Early in the 1970s, Zimmerman took his treatment to Milŏs Forman and they collaborated on a script until the director dropped it to work on One Flew Over the Cuckoo’s Nest (1975). The writer completed his own draft and, in 1974, showed it to DeNiro and Scorsese at the Cannes Directors Fortnight, where their film Mean Streets (1974) was being screened.

At the time, the director dismissed it as “a one-gag film,” as he admitted to The New York Times in 1983, but DeNiro liked it well enough to option the screenplay for himself. Four years later, his Deer Hunter (1978) director, Michael Cimino, signed on to the project and DeNiro secured a $10-15 million investor’s deal with producer Arnon Milchan. When Cimino’s Heaven’s Gate (1980) failed at the box office, DeNiro tried to get Scorsese interested again after the release of their critically acclaimed Raging Bull.

With a sense of his own growing fame, the director now saw more in the screenplay — as he told the Times, “I can identify with Rupert Pupkin.” Retaining Zimmerman’s structure and much of the dialogue, he and DeNiro revised the 1974 draft to reflect a darker perspective on a story that its original writer had seen as a fantasy.

The writer explained, “Marty and Bobby are realists. They made it much better, much deeper, tougher, more important.” He had seen Rupert as a Danny Kaye-like figure and Masha, his accomplice, was, he said, “weepy and sentimental,” adding, “Marty gave her that predatory quality.” The only character added to the script was Pupkin’s mother, heard only in voiceover, played by Scorsese’s own mother, Catherine. Zimmerman still got full credit for the script — as had Paul Schrader for Taxi Driver (1976) and Mardik Martin for Raging Bull — despite rewrites by the director.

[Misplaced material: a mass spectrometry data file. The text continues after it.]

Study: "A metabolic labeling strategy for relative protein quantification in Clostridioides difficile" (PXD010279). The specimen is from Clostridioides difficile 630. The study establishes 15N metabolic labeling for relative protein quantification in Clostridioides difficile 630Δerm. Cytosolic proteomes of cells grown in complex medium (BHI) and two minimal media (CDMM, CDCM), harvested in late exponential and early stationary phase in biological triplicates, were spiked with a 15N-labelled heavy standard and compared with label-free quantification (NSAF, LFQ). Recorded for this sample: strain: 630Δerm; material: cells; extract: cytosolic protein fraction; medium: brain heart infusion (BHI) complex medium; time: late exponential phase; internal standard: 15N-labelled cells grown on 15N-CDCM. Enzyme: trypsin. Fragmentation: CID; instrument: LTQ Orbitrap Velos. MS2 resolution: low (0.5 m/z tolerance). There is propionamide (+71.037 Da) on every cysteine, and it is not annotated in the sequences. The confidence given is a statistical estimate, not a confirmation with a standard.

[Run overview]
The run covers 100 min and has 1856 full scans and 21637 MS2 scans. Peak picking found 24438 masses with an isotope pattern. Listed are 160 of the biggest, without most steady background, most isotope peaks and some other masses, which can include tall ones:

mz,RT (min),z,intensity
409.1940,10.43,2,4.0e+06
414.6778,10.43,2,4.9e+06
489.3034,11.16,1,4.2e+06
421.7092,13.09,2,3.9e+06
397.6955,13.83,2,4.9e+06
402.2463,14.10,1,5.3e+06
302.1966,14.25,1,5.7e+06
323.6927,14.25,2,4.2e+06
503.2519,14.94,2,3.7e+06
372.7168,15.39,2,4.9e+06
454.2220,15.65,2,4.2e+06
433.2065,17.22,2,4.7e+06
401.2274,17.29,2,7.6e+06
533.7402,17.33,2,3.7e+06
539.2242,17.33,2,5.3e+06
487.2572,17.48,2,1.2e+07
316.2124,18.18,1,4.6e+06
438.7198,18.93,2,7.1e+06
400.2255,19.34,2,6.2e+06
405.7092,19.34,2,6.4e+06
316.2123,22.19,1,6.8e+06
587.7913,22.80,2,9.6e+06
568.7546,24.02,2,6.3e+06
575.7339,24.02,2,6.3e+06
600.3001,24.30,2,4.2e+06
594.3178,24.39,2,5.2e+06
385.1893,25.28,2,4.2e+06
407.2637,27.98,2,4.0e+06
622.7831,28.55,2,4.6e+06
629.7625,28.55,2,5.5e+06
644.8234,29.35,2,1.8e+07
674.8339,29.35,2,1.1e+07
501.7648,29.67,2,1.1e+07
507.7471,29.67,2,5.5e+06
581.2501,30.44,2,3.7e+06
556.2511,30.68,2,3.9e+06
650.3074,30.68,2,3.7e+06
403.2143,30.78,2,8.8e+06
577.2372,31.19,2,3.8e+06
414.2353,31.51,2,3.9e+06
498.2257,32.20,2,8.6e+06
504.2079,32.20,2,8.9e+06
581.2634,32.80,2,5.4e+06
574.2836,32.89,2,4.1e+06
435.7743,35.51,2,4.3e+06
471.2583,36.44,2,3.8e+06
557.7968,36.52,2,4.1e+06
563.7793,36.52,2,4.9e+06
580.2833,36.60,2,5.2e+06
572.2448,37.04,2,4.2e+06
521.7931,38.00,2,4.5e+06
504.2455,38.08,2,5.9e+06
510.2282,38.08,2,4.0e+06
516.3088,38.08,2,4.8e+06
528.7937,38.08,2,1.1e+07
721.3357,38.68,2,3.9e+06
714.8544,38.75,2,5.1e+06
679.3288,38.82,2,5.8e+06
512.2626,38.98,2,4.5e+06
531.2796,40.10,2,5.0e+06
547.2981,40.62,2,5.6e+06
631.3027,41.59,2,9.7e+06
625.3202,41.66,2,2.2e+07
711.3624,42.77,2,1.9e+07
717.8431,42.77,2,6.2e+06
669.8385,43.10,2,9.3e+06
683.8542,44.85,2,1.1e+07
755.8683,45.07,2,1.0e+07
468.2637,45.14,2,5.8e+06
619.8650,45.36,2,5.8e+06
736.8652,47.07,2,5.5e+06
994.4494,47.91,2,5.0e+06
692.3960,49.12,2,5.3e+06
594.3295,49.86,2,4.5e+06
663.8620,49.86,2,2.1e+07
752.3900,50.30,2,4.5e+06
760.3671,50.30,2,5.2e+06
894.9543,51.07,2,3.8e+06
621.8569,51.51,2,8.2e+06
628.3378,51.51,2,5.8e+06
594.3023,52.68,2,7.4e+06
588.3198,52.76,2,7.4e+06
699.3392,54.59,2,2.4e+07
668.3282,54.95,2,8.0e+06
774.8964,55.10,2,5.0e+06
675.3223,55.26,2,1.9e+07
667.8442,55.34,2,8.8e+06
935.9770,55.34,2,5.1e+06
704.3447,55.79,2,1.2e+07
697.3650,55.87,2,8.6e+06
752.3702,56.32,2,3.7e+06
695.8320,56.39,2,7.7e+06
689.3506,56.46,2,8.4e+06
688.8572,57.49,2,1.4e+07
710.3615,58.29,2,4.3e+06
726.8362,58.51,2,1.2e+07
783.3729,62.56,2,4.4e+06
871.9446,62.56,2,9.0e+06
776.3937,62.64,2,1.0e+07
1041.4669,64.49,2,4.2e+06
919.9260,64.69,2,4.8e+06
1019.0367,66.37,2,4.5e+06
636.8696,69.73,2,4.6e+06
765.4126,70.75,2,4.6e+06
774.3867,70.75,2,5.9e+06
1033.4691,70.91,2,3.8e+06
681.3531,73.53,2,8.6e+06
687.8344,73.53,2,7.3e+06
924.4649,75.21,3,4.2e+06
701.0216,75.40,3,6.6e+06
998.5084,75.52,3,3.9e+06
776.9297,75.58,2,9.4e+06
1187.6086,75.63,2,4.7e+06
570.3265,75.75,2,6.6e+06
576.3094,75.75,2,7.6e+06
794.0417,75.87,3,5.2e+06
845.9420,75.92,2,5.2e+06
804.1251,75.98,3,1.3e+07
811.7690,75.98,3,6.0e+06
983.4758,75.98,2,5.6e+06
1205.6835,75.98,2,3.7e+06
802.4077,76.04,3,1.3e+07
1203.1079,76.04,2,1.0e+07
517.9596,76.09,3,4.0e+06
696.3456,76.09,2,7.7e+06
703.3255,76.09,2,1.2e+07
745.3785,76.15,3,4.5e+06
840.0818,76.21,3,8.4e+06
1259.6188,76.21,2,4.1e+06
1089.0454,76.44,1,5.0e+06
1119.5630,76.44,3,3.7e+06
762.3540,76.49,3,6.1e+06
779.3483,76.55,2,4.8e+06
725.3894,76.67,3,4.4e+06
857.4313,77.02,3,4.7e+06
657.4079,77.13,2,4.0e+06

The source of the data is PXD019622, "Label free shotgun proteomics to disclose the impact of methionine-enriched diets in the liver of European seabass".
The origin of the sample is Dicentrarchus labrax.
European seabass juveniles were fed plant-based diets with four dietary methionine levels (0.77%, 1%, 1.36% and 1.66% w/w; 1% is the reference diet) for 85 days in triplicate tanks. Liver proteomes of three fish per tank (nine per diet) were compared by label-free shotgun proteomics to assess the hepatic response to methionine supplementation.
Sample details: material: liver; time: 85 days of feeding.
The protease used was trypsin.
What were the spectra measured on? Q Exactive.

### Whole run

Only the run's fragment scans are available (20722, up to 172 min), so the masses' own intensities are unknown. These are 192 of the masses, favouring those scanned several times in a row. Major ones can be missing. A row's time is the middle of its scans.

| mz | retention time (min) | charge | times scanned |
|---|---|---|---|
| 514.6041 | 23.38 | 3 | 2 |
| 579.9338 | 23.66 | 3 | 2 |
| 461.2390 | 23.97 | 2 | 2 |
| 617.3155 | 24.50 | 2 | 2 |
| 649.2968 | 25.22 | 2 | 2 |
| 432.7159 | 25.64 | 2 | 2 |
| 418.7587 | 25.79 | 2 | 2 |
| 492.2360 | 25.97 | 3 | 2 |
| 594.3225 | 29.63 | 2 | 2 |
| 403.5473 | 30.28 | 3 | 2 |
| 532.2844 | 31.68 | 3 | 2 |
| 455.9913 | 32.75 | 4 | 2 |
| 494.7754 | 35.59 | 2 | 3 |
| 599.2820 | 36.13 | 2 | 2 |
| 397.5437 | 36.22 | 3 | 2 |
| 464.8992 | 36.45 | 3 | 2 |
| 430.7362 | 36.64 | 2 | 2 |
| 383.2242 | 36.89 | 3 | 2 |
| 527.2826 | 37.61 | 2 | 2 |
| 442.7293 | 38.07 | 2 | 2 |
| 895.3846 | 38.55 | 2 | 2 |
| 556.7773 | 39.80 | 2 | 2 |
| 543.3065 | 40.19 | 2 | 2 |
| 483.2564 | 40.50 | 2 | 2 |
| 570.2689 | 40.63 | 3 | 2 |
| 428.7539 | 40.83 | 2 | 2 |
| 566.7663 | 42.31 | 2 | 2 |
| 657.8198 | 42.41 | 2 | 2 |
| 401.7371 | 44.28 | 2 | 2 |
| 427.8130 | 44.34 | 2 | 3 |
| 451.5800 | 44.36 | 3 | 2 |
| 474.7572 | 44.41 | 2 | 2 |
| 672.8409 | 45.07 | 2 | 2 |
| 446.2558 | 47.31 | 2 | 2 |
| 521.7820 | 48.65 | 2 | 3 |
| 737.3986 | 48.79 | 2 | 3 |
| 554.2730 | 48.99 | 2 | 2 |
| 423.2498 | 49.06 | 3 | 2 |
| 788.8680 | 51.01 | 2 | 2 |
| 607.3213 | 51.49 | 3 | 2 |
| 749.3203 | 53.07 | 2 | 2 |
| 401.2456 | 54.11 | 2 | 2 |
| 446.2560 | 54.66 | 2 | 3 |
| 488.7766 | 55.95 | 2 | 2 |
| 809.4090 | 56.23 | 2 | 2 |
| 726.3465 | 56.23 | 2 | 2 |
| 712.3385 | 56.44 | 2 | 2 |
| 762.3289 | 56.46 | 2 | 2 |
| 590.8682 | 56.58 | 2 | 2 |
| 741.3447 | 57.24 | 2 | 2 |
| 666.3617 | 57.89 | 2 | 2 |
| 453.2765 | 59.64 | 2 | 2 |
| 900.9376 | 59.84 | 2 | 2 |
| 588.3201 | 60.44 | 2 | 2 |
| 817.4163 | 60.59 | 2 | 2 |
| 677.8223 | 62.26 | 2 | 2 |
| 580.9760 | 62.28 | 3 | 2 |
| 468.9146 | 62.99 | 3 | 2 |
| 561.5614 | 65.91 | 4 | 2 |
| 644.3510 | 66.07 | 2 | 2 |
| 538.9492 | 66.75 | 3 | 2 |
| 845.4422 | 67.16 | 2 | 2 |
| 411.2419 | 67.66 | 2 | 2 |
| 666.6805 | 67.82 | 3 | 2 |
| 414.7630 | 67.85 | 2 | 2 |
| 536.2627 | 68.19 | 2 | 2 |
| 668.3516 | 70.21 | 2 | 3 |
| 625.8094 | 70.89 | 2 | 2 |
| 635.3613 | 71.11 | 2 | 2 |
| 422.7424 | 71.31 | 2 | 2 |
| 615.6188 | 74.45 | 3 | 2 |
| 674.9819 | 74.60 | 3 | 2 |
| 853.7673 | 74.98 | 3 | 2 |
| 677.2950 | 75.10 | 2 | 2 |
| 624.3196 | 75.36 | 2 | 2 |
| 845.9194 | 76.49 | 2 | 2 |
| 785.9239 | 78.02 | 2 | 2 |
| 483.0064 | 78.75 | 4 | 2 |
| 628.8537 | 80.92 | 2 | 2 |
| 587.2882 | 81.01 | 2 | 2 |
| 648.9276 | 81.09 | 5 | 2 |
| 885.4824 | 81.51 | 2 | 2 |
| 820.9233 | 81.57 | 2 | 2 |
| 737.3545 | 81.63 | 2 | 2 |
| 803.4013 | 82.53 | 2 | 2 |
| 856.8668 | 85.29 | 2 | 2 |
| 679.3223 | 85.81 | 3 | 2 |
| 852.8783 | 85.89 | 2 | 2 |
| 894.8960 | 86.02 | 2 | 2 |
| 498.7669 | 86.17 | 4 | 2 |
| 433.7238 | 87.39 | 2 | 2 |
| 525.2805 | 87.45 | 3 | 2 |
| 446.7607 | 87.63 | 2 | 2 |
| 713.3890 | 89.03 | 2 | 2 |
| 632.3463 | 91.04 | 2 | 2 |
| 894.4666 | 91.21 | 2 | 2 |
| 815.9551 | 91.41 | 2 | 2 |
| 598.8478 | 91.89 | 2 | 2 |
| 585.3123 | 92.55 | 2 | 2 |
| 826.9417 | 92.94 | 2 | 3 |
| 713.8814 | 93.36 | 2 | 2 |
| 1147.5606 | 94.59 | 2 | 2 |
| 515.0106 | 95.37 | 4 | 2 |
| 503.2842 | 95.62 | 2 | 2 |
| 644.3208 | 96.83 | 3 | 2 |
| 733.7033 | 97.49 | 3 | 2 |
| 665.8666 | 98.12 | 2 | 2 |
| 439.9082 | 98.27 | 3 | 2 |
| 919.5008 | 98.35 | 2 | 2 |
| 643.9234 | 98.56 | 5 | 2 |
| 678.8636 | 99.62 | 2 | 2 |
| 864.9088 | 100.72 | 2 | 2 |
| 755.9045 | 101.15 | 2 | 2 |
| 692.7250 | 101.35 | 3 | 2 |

While the project was being prepped, current events at the time lent even more relevance to the script. John Lennon was shot and killed by Mark David Chapman (who wanted to be famous) on December 8, 1980; and the Oscar ceremony that gave DeNiro his golden award the following March was postponed a day because of the attempt on President Ronald Reagan’s life by John Hinkley, obsessed with Jodie Foster in Taxi Driver, in which DeNiro starred.

The King of Comedy.
20th Century-Fox Film Corporation/Photofest

NBC icon Carson was fittingly offered the part of the talk show host, originally named Bobby Langford, but he turned it down. Working on the fly five nights a week on TV, he had no interest in doing any kind of show that required multiple takes. After considering Orson Welles, Frank Sinatra and Dean Martin for the part, Scorsese sent the script to Lewis, Martin’s former partner.

“He understood it without even reading it,” Scorsese recalled in the aforementioned Empire article. “He knew it inside out.” Lewis even insisted that Langford’s first name be changed to Jerry. Invoking method acting, DeNiro called Lewis to tell him that they had to maintain the same personal distance as their movie characters and they must have no social contact until the shoot was over.